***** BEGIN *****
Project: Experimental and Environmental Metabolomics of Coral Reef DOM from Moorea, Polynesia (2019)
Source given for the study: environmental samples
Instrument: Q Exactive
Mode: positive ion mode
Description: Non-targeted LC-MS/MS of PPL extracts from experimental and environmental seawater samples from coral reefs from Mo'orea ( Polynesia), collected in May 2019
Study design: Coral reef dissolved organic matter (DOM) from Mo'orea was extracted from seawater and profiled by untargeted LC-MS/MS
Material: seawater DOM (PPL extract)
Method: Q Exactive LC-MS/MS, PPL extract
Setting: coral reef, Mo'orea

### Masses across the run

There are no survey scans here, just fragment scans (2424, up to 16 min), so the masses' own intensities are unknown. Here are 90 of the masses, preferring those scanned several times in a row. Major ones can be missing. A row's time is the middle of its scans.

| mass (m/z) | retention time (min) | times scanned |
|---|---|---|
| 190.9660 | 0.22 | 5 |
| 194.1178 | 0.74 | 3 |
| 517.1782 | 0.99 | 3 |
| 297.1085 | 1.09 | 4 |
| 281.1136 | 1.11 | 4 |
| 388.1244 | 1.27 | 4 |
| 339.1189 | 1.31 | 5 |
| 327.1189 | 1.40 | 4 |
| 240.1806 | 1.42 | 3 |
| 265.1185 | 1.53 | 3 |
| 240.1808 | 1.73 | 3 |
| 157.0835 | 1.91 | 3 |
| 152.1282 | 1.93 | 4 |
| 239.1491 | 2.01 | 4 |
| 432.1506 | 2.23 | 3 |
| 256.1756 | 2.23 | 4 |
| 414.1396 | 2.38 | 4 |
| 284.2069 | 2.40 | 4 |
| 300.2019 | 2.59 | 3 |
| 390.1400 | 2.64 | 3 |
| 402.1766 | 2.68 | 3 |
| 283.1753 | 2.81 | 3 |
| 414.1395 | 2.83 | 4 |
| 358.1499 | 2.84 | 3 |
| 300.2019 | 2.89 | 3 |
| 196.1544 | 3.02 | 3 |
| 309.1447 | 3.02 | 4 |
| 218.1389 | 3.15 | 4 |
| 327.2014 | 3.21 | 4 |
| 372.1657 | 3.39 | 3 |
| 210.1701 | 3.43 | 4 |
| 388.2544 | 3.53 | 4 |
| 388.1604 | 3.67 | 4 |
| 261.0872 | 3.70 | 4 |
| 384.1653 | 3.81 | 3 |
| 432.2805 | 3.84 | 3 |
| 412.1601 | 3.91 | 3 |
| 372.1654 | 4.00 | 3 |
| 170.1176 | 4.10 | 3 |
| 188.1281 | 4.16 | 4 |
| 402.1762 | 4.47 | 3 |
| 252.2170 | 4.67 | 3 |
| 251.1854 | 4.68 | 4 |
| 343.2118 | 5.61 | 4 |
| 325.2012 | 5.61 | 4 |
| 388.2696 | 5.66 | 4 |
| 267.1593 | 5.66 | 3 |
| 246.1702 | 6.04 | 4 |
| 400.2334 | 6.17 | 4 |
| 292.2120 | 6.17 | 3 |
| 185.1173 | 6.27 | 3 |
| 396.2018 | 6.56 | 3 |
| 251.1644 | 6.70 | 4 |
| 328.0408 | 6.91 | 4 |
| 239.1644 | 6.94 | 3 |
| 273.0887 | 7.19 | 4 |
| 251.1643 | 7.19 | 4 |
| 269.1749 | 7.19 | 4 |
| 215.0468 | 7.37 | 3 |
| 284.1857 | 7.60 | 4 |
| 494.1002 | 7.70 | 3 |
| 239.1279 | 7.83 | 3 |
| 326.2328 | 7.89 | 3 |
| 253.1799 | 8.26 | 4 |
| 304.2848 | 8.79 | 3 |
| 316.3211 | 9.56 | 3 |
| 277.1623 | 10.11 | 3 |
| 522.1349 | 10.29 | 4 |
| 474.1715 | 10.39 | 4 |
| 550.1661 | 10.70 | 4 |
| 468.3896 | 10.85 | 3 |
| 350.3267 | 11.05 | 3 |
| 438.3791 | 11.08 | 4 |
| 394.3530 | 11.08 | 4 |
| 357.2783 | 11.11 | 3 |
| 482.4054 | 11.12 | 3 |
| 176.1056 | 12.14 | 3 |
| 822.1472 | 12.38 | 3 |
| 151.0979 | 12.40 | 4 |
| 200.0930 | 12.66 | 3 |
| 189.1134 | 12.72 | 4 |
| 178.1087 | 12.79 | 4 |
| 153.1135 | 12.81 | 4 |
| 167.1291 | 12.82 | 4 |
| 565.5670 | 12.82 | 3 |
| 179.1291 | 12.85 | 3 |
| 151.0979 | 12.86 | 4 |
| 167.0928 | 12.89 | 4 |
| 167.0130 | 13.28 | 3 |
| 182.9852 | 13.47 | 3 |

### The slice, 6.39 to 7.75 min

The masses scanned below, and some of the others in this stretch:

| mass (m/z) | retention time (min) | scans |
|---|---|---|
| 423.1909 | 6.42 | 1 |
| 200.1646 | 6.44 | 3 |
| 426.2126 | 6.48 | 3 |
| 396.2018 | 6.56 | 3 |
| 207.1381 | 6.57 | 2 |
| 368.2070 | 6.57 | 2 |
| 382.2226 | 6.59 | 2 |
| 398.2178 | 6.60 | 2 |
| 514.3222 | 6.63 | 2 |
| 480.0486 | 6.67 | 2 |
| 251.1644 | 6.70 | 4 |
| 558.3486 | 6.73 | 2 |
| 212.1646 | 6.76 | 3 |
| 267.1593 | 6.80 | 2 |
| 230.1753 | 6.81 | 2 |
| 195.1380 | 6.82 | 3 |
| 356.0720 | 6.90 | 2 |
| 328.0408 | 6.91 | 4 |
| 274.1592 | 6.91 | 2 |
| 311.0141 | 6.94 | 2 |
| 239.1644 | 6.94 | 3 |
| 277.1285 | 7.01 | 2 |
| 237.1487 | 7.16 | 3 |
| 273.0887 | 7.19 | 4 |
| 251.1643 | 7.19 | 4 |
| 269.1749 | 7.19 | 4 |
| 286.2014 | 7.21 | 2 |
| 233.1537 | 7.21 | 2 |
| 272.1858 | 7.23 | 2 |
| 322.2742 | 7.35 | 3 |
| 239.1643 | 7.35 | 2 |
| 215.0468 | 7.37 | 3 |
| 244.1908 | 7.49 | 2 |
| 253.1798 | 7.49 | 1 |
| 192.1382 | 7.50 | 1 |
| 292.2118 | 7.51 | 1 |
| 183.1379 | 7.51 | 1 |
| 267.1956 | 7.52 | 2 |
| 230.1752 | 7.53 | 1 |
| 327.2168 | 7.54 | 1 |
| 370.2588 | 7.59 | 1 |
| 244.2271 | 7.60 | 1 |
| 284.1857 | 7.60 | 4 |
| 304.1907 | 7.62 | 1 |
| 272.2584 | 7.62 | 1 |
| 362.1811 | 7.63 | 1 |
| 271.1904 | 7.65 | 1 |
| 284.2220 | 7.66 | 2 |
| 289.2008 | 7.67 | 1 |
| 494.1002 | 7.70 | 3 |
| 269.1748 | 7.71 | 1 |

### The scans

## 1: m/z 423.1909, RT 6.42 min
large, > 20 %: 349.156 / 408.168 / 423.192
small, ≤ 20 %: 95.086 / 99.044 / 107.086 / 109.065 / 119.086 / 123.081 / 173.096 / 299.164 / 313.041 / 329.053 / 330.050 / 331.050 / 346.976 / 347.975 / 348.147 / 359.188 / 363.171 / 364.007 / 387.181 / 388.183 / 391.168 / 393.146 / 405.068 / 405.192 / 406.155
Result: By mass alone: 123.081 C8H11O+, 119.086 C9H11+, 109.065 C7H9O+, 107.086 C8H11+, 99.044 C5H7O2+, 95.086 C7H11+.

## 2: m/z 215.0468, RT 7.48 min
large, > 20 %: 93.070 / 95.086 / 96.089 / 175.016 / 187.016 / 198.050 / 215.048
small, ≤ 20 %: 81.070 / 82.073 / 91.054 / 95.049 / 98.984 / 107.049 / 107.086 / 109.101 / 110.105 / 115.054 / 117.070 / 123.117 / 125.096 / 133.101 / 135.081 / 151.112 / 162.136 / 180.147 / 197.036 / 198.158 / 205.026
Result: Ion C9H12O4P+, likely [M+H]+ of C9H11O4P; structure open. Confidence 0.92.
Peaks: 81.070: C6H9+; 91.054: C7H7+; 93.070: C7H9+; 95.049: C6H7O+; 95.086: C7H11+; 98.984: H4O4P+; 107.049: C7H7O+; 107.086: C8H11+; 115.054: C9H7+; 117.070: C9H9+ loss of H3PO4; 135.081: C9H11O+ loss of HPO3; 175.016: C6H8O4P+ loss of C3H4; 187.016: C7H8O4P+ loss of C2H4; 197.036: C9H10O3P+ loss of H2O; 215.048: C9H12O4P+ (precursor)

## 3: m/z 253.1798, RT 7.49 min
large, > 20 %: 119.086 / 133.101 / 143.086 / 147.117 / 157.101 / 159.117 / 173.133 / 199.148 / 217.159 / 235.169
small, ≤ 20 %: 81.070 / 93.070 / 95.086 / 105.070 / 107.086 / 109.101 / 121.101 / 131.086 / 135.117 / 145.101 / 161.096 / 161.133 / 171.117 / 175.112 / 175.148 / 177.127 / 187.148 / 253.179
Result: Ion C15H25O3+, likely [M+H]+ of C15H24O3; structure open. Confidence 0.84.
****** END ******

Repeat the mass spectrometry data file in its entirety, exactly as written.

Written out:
Project: Experimental and Environmental Metabolomics of Coral Reef DOM from Moorea, Polynesia (2019)
Source given for the study: environmental samples
Instrument: Q Exactive
Mode: positive ion mode
Description: Non-targeted LC-MS/MS of PPL extracts from experimental and environmental seawater samples from coral reefs from Mo'orea ( Polynesia), collected in May 2019
Study design: Coral reef dissolved organic matter (DOM) from Mo'orea was extracted from seawater and profiled by untargeted LC-MS/MS
Material: seawater DOM (PPL extract)
Method: Q Exactive LC-MS/MS, PPL extract
Setting: coral reef, Mo'orea

### Masses across the run

There are no survey scans here, just fragment scans (2424, up to 16 min), so the masses' own intensities are unknown. Here are 90 of the masses, preferring those scanned several times in a row. Major ones can be missing. A row's time is the middle of its scans.

| mass (m/z) | retention time (min) | times scanned |
|---|---|---|
| 190.9660 | 0.22 | 5 |
| 194.1178 | 0.74 | 3 |
| 517.1782 | 0.99 | 3 |
| 297.1085 | 1.09 | 4 |
| 281.1136 | 1.11 | 4 |
| 388.1244 | 1.27 | 4 |
| 339.1189 | 1.31 | 5 |
| 327.1189 | 1.40 | 4 |
| 240.1806 | 1.42 | 3 |
| 265.1185 | 1.53 | 3 |
| 240.1808 | 1.73 | 3 |
| 157.0835 | 1.91 | 3 |
| 152.1282 | 1.93 | 4 |
| 239.1491 | 2.01 | 4 |
| 432.1506 | 2.23 | 3 |
| 256.1756 | 2.23 | 4 |
| 414.1396 | 2.38 | 4 |
| 284.2069 | 2.40 | 4 |
| 300.2019 | 2.59 | 3 |
| 390.1400 | 2.64 | 3 |
| 402.1766 | 2.68 | 3 |
| 283.1753 | 2.81 | 3 |
| 414.1395 | 2.83 | 4 |
| 358.1499 | 2.84 | 3 |
| 300.2019 | 2.89 | 3 |
| 196.1544 | 3.02 | 3 |
| 309.1447 | 3.02 | 4 |
| 218.1389 | 3.15 | 4 |
| 327.2014 | 3.21 | 4 |
| 372.1657 | 3.39 | 3 |
| 210.1701 | 3.43 | 4 |
| 388.2544 | 3.53 | 4 |
| 388.1604 | 3.67 | 4 |
| 261.0872 | 3.70 | 4 |
| 384.1653 | 3.81 | 3 |
| 432.2805 | 3.84 | 3 |
| 412.1601 | 3.91 | 3 |
| 372.1654 | 4.00 | 3 |
| 170.1176 | 4.10 | 3 |
| 188.1281 | 4.16 | 4 |
| 402.1762 | 4.47 | 3 |
| 252.2170 | 4.67 | 3 |
| 251.1854 | 4.68 | 4 |
| 343.2118 | 5.61 | 4 |
| 325.2012 | 5.61 | 4 |
| 388.2696 | 5.66 | 4 |
| 267.1593 | 5.66 | 3 |
| 246.1702 | 6.04 | 4 |
| 400.2334 | 6.17 | 4 |
| 292.2120 | 6.17 | 3 |
| 185.1173 | 6.27 | 3 |
| 396.2018 | 6.56 | 3 |
| 251.1644 | 6.70 | 4 |
| 328.0408 | 6.91 | 4 |
| 239.1644 | 6.94 | 3 |
| 273.0887 | 7.19 | 4 |
| 251.1643 | 7.19 | 4 |
| 269.1749 | 7.19 | 4 |
| 215.0468 | 7.37 | 3 |
| 284.1857 | 7.60 | 4 |
| 494.1002 | 7.70 | 3 |
| 239.1279 | 7.83 | 3 |
| 326.2328 | 7.89 | 3 |
| 253.1799 | 8.26 | 4 |
| 304.2848 | 8.79 | 3 |
| 316.3211 | 9.56 | 3 |
| 277.1623 | 10.11 | 3 |
| 522.1349 | 10.29 | 4 |
| 474.1715 | 10.39 | 4 |
| 550.1661 | 10.70 | 4 |
| 468.3896 | 10.85 | 3 |
| 350.3267 | 11.05 | 3 |
| 438.3791 | 11.08 | 4 |
| 394.3530 | 11.08 | 4 |
| 357.2783 | 11.11 | 3 |
| 482.4054 | 11.12 | 3 |
| 176.1056 | 12.14 | 3 |
| 822.1472 | 12.38 | 3 |
| 151.0979 | 12.40 | 4 |
| 200.0930 | 12.66 | 3 |
| 189.1134 | 12.72 | 4 |
| 178.1087 | 12.79 | 4 |
| 153.1135 | 12.81 | 4 |
| 167.1291 | 12.82 | 4 |
| 565.5670 | 12.82 | 3 |
| 179.1291 | 12.85 | 3 |
| 151.0979 | 12.86 | 4 |
| 167.0928 | 12.89 | 4 |
| 167.0130 | 13.28 | 3 |
| 182.9852 | 13.47 | 3 |

### The slice, 6.39 to 7.75 min

The masses scanned below, and some of the others in this stretch:

| mass (m/z) | retention time (min) | scans |
|---|---|---|
| 423.1909 | 6.42 | 1 |
| 200.1646 | 6.44 | 3 |
| 426.2126 | 6.48 | 3 |
| 396.2018 | 6.56 | 3 |
| 207.1381 | 6.57 | 2 |
| 368.2070 | 6.57 | 2 |
| 382.2226 | 6.59 | 2 |
| 398.2178 | 6.60 | 2 |
| 514.3222 | 6.63 | 2 |
| 480.0486 | 6.67 | 2 |
| 251.1644 | 6.70 | 4 |
| 558.3486 | 6.73 | 2 |
| 212.1646 | 6.76 | 3 |
| 267.1593 | 6.80 | 2 |
| 230.1753 | 6.81 | 2 |
| 195.1380 | 6.82 | 3 |
| 356.0720 | 6.90 | 2 |
| 328.0408 | 6.91 | 4 |
| 274.1592 | 6.91 | 2 |
| 311.0141 | 6.94 | 2 |
| 239.1644 | 6.94 | 3 |
| 277.1285 | 7.01 | 2 |
| 237.1487 | 7.16 | 3 |
| 273.0887 | 7.19 | 4 |
| 251.1643 | 7.19 | 4 |
| 269.1749 | 7.19 | 4 |
| 286.2014 | 7.21 | 2 |
| 233.1537 | 7.21 | 2 |
| 272.1858 | 7.23 | 2 |
| 322.2742 | 7.35 | 3 |
| 239.1643 | 7.35 | 2 |
| 215.0468 | 7.37 | 3 |
| 244.1908 | 7.49 | 2 |
| 253.1798 | 7.49 | 1 |
| 192.1382 | 7.50 | 1 |
| 292.2118 | 7.51 | 1 |
| 183.1379 | 7.51 | 1 |
| 267.1956 | 7.52 | 2 |
| 230.1752 | 7.53 | 1 |
| 327.2168 | 7.54 | 1 |
| 370.2588 | 7.59 | 1 |
| 244.2271 | 7.60 | 1 |
| 284.1857 | 7.60 | 4 |
| 304.1907 | 7.62 | 1 |
| 272.2584 | 7.62 | 1 |
| 362.1811 | 7.63 | 1 |
| 271.1904 | 7.65 | 1 |
| 284.2220 | 7.66 | 2 |
| 289.2008 | 7.67 | 1 |
| 494.1002 | 7.70 | 3 |
| 269.1748 | 7.71 | 1 |

### The scans

## 1: m/z 423.1909, RT 6.42 min
large, > 20 %: 349.156 / 408.168 / 423.192
small, ≤ 20 %: 95.086 / 99.044 / 107.086 / 109.065 / 119.086 / 123.081 / 173.096 / 299.164 / 313.041 / 329.053 / 330.050 / 331.050 / 346.976 / 347.975 / 348.147 / 359.188 / 363.171 / 364.007 / 387.181 / 388.183 / 391.168 / 393.146 / 405.068 / 405.192 / 406.155
Result: By mass alone: 123.081 C8H11O+, 119.086 C9H11+, 109.065 C7H9O+, 107.086 C8H11+, 99.044 C5H7O2+, 95.086 C7H11+.

## 2: m/z 215.0468, RT 7.48 min
large, > 20 %: 93.070 / 95.086 / 96.089 / 175.016 / 187.016 / 198.050 / 215.048
small, ≤ 20 %: 81.070 / 82.073 / 91.054 / 95.049 / 98.984 / 107.049 / 107.086 / 109.101 / 110.105 / 115.054 / 117.070 / 123.117 / 125.096 / 133.101 / 135.081 / 151.112 / 162.136 / 180.147 / 197.036 / 198.158 / 205.026
Result: Ion C9H12O4P+, likely [M+H]+ of C9H11O4P; structure open. Confidence 0.92.
Peaks: 81.070: C6H9+; 91.054: C7H7+; 93.070: C7H9+; 95.049: C6H7O+; 95.086: C7H11+; 98.984: H4O4P+; 107.049: C7H7O+; 107.086: C8H11+; 115.054: C9H7+; 117.070: C9H9+ loss of H3PO4; 135.081: C9H11O+ loss of HPO3; 175.016: C6H8O4P+ loss of C3H4; 187.016: C7H8O4P+ loss of C2H4; 197.036: C9H10O3P+ loss of H2O; 215.048: C9H12O4P+ (precursor)

## 3: m/z 253.1798, RT 7.49 min
large, > 20 %: 119.086 / 133.101 / 143.086 / 147.117 / 157.101 / 159.117 / 173.133 / 199.148 / 217.159 / 235.169
small, ≤ 20 %: 81.070 / 93.070 / 95.086 / 105.070 / 107.086 / 109.101 / 121.101 / 131.086 / 135.117 / 145.101 / 161.096 / 161.133 / 171.117 / 175.112 / 175.148 / 177.127 / 187.148 / 253.179
Result: Ion C15H25O3+, likely [M+H]+ of C15H24O3; structure open. Confidence 0.84.